Considering the angiogenic features of platelet-derived cytokines, PRP is also expected to ameliorate the aging ovaries by increasing the neovascularization. Studies reported that the molecular network promoting angiogenesis was significantly disrupted in patients presenting with ovarian dysfunction[18][19]. An increase of vascularization in ovary enhances its blood nourishment, contributing to the follicular growth and oocyte quality, resulting in higher fertilization and developmental potentials[20]. Moreover, enhancing oxygen perfusion improves intrafollicular oxygen and better ooplasm quality, leading to the recovery of mitochondrial function that drives a higher possibility to produce an ongoing pregnancy[21]. Numerous publications reported that PRP could improve neoangiogenesis in different clinical situations, especially in regenerative medicine[22][23][24]. At the level of ovary, PRP was revealed to prevent effectively of ischemia and reperfusion damage by studying ovarian torsion in a rat model. PRP decreased the mean total oxidant status, oxidative stress index, and histopathological scores[25]. In POI rats’ ovaries, the PRP injection induced ovarian tissue vascularization via an increase of alpha-smooth muscle actin in the small arteries [14].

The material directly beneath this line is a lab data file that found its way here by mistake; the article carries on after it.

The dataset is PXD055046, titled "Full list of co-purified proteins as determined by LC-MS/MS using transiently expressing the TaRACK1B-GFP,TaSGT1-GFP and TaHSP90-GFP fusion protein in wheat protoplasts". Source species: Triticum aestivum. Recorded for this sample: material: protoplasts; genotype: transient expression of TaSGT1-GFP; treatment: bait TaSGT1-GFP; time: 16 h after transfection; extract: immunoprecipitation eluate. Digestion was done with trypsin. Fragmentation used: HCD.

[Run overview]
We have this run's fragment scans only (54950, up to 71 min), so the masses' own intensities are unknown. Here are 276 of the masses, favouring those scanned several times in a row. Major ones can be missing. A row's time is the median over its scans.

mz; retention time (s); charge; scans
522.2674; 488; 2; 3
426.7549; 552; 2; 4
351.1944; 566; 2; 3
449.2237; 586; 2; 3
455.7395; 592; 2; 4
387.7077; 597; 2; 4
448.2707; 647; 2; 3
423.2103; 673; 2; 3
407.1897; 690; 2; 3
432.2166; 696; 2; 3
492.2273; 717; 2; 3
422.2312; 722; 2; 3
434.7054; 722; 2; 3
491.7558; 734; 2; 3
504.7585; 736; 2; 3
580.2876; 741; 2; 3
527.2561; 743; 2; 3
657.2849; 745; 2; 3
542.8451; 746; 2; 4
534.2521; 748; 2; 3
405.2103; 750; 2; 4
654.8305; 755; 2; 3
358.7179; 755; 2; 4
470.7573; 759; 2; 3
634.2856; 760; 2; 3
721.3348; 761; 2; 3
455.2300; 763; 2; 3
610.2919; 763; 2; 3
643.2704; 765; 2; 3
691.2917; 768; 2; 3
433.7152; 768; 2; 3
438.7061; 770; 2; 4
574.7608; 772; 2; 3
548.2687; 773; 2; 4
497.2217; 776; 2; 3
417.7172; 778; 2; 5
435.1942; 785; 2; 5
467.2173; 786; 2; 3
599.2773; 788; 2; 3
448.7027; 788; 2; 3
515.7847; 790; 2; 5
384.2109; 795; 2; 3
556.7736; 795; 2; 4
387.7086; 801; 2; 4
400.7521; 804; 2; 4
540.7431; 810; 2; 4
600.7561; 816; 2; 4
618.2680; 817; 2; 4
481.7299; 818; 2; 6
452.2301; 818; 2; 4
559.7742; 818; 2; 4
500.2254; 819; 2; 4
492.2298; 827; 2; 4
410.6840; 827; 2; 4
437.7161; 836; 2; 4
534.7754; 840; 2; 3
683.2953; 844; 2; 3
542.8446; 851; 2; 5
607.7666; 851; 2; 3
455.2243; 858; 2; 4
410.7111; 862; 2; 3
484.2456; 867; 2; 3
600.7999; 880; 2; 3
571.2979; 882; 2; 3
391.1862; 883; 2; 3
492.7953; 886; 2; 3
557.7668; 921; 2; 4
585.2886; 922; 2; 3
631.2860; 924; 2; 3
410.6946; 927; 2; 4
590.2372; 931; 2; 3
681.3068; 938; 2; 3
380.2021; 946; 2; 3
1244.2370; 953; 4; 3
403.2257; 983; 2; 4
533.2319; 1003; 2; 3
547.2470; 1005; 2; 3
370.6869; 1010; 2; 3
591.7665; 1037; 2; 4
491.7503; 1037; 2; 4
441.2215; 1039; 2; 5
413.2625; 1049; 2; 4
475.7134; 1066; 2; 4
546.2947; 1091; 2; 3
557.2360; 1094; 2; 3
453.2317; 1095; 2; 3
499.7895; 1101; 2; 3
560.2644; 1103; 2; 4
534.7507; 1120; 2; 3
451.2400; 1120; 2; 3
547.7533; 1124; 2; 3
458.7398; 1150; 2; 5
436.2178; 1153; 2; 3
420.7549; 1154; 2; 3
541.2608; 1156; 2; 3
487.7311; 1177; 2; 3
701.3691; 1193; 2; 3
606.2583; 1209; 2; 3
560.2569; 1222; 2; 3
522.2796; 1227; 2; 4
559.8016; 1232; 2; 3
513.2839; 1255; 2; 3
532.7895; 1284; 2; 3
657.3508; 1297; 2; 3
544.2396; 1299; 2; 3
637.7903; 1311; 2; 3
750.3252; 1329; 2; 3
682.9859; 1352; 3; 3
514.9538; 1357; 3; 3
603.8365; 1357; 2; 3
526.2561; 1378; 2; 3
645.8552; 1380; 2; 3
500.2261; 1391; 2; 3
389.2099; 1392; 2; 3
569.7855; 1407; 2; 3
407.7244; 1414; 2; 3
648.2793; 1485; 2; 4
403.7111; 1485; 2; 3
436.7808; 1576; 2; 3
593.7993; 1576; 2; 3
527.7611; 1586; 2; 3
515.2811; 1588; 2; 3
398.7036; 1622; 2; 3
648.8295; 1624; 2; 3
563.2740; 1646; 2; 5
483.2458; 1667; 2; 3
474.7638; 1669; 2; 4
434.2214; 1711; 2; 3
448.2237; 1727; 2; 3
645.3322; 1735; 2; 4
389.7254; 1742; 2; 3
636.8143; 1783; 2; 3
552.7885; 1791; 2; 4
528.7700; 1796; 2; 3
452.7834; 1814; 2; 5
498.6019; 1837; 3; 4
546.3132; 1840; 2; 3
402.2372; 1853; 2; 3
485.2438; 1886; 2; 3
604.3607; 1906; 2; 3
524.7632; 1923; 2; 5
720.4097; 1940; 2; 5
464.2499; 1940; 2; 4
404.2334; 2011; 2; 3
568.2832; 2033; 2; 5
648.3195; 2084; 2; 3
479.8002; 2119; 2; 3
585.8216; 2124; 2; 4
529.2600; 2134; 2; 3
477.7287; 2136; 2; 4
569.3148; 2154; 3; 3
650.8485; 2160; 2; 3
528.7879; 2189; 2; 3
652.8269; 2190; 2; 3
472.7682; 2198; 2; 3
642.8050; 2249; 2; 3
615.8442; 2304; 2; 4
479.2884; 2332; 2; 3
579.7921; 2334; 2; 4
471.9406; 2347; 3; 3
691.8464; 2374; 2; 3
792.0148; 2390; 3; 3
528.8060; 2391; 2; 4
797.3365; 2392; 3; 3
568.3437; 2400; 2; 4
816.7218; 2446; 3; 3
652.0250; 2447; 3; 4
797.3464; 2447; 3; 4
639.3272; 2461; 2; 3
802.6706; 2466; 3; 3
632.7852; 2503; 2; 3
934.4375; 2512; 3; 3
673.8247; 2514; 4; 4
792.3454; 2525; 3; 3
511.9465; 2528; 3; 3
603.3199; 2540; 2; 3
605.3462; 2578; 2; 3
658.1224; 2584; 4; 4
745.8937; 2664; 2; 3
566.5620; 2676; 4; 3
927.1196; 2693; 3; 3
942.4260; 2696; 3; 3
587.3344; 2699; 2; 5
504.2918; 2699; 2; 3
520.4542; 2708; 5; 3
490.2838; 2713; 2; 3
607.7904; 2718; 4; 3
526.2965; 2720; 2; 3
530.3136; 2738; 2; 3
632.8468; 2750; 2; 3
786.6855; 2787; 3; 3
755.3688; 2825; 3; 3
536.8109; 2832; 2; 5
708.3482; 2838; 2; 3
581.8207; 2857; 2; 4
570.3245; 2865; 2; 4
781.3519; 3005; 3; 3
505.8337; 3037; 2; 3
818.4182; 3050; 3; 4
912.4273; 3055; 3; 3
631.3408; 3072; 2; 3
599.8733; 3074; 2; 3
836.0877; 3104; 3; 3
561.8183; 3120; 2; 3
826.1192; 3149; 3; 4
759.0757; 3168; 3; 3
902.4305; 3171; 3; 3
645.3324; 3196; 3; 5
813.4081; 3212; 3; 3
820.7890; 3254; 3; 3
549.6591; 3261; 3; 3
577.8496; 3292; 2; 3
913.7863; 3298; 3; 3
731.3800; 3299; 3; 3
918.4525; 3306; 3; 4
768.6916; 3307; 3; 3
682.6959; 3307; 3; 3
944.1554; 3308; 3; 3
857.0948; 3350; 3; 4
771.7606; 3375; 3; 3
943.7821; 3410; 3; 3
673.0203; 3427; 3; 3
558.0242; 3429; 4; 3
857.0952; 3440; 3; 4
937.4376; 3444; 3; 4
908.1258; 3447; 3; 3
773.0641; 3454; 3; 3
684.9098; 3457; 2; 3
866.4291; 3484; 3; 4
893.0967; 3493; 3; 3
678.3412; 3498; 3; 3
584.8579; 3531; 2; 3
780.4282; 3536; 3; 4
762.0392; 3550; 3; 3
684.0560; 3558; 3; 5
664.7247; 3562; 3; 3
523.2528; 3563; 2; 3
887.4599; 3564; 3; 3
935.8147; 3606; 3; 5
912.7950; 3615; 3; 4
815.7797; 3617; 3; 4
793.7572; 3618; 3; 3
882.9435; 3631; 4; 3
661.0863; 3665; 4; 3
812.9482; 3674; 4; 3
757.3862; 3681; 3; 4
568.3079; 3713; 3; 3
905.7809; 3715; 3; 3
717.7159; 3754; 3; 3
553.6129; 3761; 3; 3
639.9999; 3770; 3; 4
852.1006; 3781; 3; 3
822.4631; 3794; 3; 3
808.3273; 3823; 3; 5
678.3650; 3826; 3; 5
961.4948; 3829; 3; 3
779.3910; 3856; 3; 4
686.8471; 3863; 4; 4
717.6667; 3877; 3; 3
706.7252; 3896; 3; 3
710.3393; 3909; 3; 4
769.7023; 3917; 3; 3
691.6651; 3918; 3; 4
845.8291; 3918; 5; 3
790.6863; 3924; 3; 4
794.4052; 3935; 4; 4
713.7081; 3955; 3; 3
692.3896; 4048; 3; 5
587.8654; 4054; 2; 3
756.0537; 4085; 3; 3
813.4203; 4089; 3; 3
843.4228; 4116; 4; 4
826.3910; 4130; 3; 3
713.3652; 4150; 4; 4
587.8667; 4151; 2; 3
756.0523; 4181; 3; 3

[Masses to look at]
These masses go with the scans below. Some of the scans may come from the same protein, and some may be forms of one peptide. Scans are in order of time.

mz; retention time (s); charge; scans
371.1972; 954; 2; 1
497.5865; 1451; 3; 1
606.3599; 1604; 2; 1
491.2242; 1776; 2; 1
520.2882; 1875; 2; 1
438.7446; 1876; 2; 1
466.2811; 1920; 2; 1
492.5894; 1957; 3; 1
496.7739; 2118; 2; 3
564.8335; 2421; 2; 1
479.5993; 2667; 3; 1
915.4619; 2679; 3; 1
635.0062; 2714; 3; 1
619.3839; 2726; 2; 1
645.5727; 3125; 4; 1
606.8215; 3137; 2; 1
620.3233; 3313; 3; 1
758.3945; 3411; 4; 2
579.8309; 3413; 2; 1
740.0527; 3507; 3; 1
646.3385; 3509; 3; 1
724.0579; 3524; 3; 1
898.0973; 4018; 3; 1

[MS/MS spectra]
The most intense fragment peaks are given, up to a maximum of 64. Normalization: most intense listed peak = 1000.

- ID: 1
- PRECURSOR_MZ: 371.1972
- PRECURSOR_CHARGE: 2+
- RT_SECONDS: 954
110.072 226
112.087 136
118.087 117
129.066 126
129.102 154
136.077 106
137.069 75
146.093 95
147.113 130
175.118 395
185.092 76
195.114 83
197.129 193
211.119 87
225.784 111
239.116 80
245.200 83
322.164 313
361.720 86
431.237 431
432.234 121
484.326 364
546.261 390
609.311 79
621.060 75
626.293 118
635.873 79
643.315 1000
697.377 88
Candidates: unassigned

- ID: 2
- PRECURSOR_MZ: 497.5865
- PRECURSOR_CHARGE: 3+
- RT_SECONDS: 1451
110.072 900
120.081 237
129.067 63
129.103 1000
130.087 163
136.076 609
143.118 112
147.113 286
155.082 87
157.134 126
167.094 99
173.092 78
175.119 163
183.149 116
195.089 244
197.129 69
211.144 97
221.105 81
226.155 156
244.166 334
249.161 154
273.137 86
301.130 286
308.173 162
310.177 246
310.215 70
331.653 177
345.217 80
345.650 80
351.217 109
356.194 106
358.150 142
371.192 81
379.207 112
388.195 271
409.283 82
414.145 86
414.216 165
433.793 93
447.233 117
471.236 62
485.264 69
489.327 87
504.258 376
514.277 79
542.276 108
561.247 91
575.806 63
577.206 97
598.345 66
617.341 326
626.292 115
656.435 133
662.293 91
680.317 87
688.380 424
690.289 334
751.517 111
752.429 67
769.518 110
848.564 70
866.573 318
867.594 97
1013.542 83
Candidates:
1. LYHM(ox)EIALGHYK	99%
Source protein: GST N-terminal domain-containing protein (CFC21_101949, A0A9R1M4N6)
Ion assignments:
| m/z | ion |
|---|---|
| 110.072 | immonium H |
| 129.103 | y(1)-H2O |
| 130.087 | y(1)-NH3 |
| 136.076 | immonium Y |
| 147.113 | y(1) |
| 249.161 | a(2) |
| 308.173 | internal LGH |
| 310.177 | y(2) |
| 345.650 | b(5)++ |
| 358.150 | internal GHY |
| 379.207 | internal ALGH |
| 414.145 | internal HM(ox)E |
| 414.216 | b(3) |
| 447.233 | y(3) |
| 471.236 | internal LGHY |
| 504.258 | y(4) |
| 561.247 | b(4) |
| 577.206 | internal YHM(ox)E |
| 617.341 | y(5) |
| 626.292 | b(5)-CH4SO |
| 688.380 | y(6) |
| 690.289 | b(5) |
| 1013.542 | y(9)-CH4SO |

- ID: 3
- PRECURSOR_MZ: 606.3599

3. Conclusions

    In conclusion, published literature presented that PRP intraovarian infusion could be a beneficial add-on treatment in the reproductive field. However, the current understanding of the autologous PRP activities in the ovaries, as well as long-term effectiveness of this approach are at an incipient stage. The extension of this novel intervention in clinical practice requires more serious evaluations with better designed studies.

    The entry is from 10.3390/endocrines2010002